A guide to classics and making them less daunting, plus some recommendations!

As well as a love for reading for pleasure, I also have always adored studying literature, but I can definitely understand that reading the big ole’ classics can be pretty daunting and, lets be honest, not all that appealing. HOWEVER, I find that the classics have been some of the most rewarding books to read, and so today I wanted to go through some of my top tips for reading classics, as well as some recommendations to get you going!

My Tips


One tip that can be super helpful is to use audiobooks: sometimes, reading a classic with all the dense language can be so confusing, but when it is read aloud you spend less time figuring out what is going on and more time taking in the story, which makes the task a lot less daunting. Added bonus is that you can’t see the size of the book to scare you off!

One chapter at a time

My second piece of advice is to take the book a chapter at a time rather than trying to rush through it. Different writing styles can make understanding a novel so hard, but taking it slowly and committing to taking the info in can really help and will often mean you get the most from the book.


My next tip leads on from the taking it slow idea and is probably the reason why I actually enjoyed reading is because I was noticing things about the book and really taking the time to enjoy all of the little details.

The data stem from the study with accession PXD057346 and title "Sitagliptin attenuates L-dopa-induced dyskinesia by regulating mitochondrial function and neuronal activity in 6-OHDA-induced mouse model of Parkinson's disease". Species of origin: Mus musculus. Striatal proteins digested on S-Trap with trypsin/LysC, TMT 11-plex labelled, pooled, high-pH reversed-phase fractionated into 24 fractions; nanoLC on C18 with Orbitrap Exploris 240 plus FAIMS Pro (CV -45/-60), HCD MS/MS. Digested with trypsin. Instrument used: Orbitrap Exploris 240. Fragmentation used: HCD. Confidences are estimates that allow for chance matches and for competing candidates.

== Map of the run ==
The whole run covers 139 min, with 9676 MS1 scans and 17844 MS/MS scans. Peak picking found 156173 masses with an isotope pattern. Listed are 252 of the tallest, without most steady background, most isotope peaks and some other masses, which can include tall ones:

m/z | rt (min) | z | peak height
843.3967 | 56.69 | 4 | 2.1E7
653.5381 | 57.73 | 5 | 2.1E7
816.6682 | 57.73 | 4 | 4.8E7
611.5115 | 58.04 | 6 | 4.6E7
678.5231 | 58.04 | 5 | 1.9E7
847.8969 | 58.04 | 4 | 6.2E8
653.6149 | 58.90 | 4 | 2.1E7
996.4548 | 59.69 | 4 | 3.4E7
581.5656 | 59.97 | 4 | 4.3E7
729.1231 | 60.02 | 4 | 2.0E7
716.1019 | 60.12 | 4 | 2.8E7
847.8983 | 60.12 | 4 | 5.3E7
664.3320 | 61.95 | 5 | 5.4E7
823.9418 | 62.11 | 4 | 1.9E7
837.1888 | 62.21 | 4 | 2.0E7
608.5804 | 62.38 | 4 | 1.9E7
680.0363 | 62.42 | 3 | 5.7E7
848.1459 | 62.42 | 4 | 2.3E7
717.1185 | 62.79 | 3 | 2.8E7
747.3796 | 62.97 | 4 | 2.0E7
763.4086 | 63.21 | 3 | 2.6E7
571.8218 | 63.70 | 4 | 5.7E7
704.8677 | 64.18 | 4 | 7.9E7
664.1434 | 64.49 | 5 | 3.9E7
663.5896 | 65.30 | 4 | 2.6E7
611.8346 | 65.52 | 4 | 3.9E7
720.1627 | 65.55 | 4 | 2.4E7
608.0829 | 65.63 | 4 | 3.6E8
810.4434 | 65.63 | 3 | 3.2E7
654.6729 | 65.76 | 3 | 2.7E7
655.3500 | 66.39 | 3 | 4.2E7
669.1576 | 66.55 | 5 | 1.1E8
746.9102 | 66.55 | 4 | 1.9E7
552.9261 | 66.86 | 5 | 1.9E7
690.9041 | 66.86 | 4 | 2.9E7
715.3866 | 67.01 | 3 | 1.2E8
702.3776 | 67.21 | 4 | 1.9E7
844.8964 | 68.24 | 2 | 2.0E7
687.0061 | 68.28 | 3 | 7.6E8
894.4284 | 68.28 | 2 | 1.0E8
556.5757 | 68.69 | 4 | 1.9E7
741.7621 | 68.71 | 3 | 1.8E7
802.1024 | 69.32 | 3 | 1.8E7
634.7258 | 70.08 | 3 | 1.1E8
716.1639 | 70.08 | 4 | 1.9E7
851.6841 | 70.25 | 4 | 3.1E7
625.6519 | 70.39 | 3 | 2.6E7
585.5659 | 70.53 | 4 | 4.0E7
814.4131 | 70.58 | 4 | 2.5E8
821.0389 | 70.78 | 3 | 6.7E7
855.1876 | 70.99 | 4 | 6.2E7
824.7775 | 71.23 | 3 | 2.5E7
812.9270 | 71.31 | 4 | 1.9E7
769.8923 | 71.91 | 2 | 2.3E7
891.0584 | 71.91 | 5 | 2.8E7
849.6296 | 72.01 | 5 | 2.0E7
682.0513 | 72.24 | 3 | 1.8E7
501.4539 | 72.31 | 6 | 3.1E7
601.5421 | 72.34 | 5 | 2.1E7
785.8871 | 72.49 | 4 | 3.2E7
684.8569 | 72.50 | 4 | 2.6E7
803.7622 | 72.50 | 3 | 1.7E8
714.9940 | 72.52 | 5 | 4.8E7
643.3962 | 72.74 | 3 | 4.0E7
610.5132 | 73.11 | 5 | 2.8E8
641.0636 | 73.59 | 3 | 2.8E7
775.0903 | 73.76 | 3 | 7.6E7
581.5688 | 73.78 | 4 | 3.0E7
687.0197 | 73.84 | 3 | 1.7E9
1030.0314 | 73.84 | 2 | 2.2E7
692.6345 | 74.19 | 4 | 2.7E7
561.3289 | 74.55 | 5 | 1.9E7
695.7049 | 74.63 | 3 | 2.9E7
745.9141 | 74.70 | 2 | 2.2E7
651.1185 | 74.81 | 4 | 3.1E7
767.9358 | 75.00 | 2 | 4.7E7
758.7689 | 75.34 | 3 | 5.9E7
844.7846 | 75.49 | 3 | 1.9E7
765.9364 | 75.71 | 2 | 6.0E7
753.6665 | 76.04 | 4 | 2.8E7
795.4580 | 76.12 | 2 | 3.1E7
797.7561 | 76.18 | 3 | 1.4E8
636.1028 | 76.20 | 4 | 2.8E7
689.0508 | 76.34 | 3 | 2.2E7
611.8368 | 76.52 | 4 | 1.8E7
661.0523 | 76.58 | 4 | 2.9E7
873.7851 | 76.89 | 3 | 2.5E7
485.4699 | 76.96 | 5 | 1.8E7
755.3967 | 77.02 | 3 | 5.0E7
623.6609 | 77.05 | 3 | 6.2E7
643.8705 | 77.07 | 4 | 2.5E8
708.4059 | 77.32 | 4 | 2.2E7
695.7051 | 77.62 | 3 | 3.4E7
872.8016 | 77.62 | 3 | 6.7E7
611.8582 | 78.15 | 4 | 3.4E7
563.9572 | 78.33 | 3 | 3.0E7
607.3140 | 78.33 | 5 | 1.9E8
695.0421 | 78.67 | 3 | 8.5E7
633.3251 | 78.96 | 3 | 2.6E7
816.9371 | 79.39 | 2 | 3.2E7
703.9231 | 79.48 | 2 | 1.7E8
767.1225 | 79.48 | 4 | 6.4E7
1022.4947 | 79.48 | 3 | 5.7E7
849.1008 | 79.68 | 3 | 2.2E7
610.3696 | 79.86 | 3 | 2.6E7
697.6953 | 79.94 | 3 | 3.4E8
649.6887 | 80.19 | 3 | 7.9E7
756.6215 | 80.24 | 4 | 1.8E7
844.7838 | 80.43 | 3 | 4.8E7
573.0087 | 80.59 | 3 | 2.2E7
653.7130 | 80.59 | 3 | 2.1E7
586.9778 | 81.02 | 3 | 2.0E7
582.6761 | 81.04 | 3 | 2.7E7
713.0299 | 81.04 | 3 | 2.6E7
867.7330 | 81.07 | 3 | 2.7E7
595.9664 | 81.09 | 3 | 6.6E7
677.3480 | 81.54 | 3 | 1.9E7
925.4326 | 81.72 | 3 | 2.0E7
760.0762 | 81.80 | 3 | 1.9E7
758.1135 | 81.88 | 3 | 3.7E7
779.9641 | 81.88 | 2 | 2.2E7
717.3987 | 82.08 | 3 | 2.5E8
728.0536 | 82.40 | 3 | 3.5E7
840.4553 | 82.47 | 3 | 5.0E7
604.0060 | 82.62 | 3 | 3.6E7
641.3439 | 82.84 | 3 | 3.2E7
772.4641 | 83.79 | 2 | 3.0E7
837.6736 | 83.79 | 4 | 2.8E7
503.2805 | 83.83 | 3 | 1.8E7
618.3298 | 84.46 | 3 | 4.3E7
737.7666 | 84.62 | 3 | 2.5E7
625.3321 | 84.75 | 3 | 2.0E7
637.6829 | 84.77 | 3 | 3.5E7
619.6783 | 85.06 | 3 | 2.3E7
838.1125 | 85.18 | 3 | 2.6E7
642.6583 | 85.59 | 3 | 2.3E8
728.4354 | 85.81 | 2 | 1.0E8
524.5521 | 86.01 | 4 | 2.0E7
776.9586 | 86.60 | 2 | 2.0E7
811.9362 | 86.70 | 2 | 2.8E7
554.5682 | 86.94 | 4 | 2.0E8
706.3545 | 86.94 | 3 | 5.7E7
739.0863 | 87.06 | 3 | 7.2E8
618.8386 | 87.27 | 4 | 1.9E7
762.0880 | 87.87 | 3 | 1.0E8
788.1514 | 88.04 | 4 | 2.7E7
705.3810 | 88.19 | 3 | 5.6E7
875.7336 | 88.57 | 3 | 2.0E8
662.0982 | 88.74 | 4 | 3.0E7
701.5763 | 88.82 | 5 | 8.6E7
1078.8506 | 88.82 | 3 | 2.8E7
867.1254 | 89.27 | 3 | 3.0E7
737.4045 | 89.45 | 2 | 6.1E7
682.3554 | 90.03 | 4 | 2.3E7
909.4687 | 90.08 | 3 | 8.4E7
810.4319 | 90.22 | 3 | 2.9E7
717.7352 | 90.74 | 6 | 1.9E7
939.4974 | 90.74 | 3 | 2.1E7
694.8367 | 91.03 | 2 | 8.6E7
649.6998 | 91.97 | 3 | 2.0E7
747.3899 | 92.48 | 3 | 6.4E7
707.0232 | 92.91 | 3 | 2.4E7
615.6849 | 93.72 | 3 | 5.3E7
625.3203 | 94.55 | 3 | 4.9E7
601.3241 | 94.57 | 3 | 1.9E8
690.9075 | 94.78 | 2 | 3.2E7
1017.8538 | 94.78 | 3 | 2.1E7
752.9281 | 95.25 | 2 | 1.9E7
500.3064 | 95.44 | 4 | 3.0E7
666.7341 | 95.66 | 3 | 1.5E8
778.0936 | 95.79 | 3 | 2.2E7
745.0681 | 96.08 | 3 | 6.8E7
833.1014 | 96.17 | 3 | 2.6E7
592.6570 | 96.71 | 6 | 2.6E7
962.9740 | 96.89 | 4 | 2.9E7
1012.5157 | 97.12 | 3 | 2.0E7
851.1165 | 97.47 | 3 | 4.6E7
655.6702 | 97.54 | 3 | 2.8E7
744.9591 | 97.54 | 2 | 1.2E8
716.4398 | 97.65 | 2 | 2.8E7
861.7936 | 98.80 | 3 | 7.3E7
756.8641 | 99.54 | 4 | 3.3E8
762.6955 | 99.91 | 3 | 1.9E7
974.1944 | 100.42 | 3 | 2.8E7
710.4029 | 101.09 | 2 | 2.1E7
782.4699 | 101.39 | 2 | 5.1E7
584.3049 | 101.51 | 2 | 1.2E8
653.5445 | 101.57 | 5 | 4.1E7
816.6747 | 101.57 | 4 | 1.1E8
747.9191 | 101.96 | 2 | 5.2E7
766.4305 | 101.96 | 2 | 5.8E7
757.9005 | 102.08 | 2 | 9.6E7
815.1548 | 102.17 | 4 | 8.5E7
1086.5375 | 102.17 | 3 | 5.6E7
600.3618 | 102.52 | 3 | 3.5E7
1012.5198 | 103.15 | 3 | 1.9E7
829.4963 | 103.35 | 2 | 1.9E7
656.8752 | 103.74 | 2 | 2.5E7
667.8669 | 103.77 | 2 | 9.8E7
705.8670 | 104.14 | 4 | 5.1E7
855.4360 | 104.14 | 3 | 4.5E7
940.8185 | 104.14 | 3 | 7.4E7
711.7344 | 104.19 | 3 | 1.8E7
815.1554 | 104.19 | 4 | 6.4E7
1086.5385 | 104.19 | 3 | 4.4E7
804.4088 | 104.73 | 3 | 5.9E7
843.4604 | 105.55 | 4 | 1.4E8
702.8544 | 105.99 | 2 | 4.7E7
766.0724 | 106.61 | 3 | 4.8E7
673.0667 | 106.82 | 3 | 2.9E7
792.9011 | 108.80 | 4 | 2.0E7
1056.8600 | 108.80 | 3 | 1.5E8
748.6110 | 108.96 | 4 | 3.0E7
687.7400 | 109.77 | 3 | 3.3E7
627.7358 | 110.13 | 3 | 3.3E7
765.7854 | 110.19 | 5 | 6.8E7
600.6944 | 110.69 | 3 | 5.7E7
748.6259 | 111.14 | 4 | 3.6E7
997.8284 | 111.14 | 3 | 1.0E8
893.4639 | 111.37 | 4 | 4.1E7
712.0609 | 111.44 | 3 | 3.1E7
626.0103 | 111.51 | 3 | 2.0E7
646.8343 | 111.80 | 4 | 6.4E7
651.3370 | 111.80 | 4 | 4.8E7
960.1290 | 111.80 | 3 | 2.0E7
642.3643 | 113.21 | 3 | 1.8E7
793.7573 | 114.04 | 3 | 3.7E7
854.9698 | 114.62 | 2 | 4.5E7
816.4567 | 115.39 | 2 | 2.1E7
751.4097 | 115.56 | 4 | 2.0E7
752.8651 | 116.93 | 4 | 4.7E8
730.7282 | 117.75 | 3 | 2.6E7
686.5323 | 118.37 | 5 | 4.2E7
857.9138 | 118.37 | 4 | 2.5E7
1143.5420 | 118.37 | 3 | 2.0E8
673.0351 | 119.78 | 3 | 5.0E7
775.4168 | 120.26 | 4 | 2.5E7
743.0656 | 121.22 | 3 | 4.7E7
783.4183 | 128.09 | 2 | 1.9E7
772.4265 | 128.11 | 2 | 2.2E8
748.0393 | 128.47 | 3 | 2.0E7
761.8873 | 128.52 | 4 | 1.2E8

This may be a controversial one, but adaptations are a great way to just get a grips on understanding the direction of the novel, the setting, and everything that is going on. Again, this just means that you spend less time figuring out what the hell is going on and more time actually enjoying the story when you are reading.


If adaptations don’t work for you because you don’t want to spoil the book, reading a chapter summary on spark notes right before or right after you read the chapter or on areas where you got lost can be a great way to ensure you’re getting all the juicy bits out of the book.

Get to know the context

Another really useful tip is to use the context info and introductions that often come at the start of the classics, these tend to explain: the context at the time of publishing, the author’s state of mind, how people received the book, and how it has developed over time. This gives you the key info you need surrounding the book so that you aren’t going into reading it completely blind.

My Recommendations

Now onto some of my fave classics to get you into them! I’ve given you a super short vibe for each of them so you can pick which seems the most you ❤

  • Rebecca by Daphne du Maurier: this book follows a woman who weds a man and moves into his house, where his ex-wife Rebecca, now dead, seems to be everywhere she goes.
  • The Great Gatsby by F Scott Fitzgerald: needs no introduction, follows a man and his fixation with Jay Gatsby, a mysterious wealthy man who throws the most INSANE parties in his mansion
  • The Picture of Dorian Gray by Oscar Wilde: a really amazing gothic novel which follows Dorian, who makes a wish that he stays young and beautiful and his portrait ages in his place
  • Emma by Jane Austen: this is the book that inspired the movie Clueless and it is so fun and incredible!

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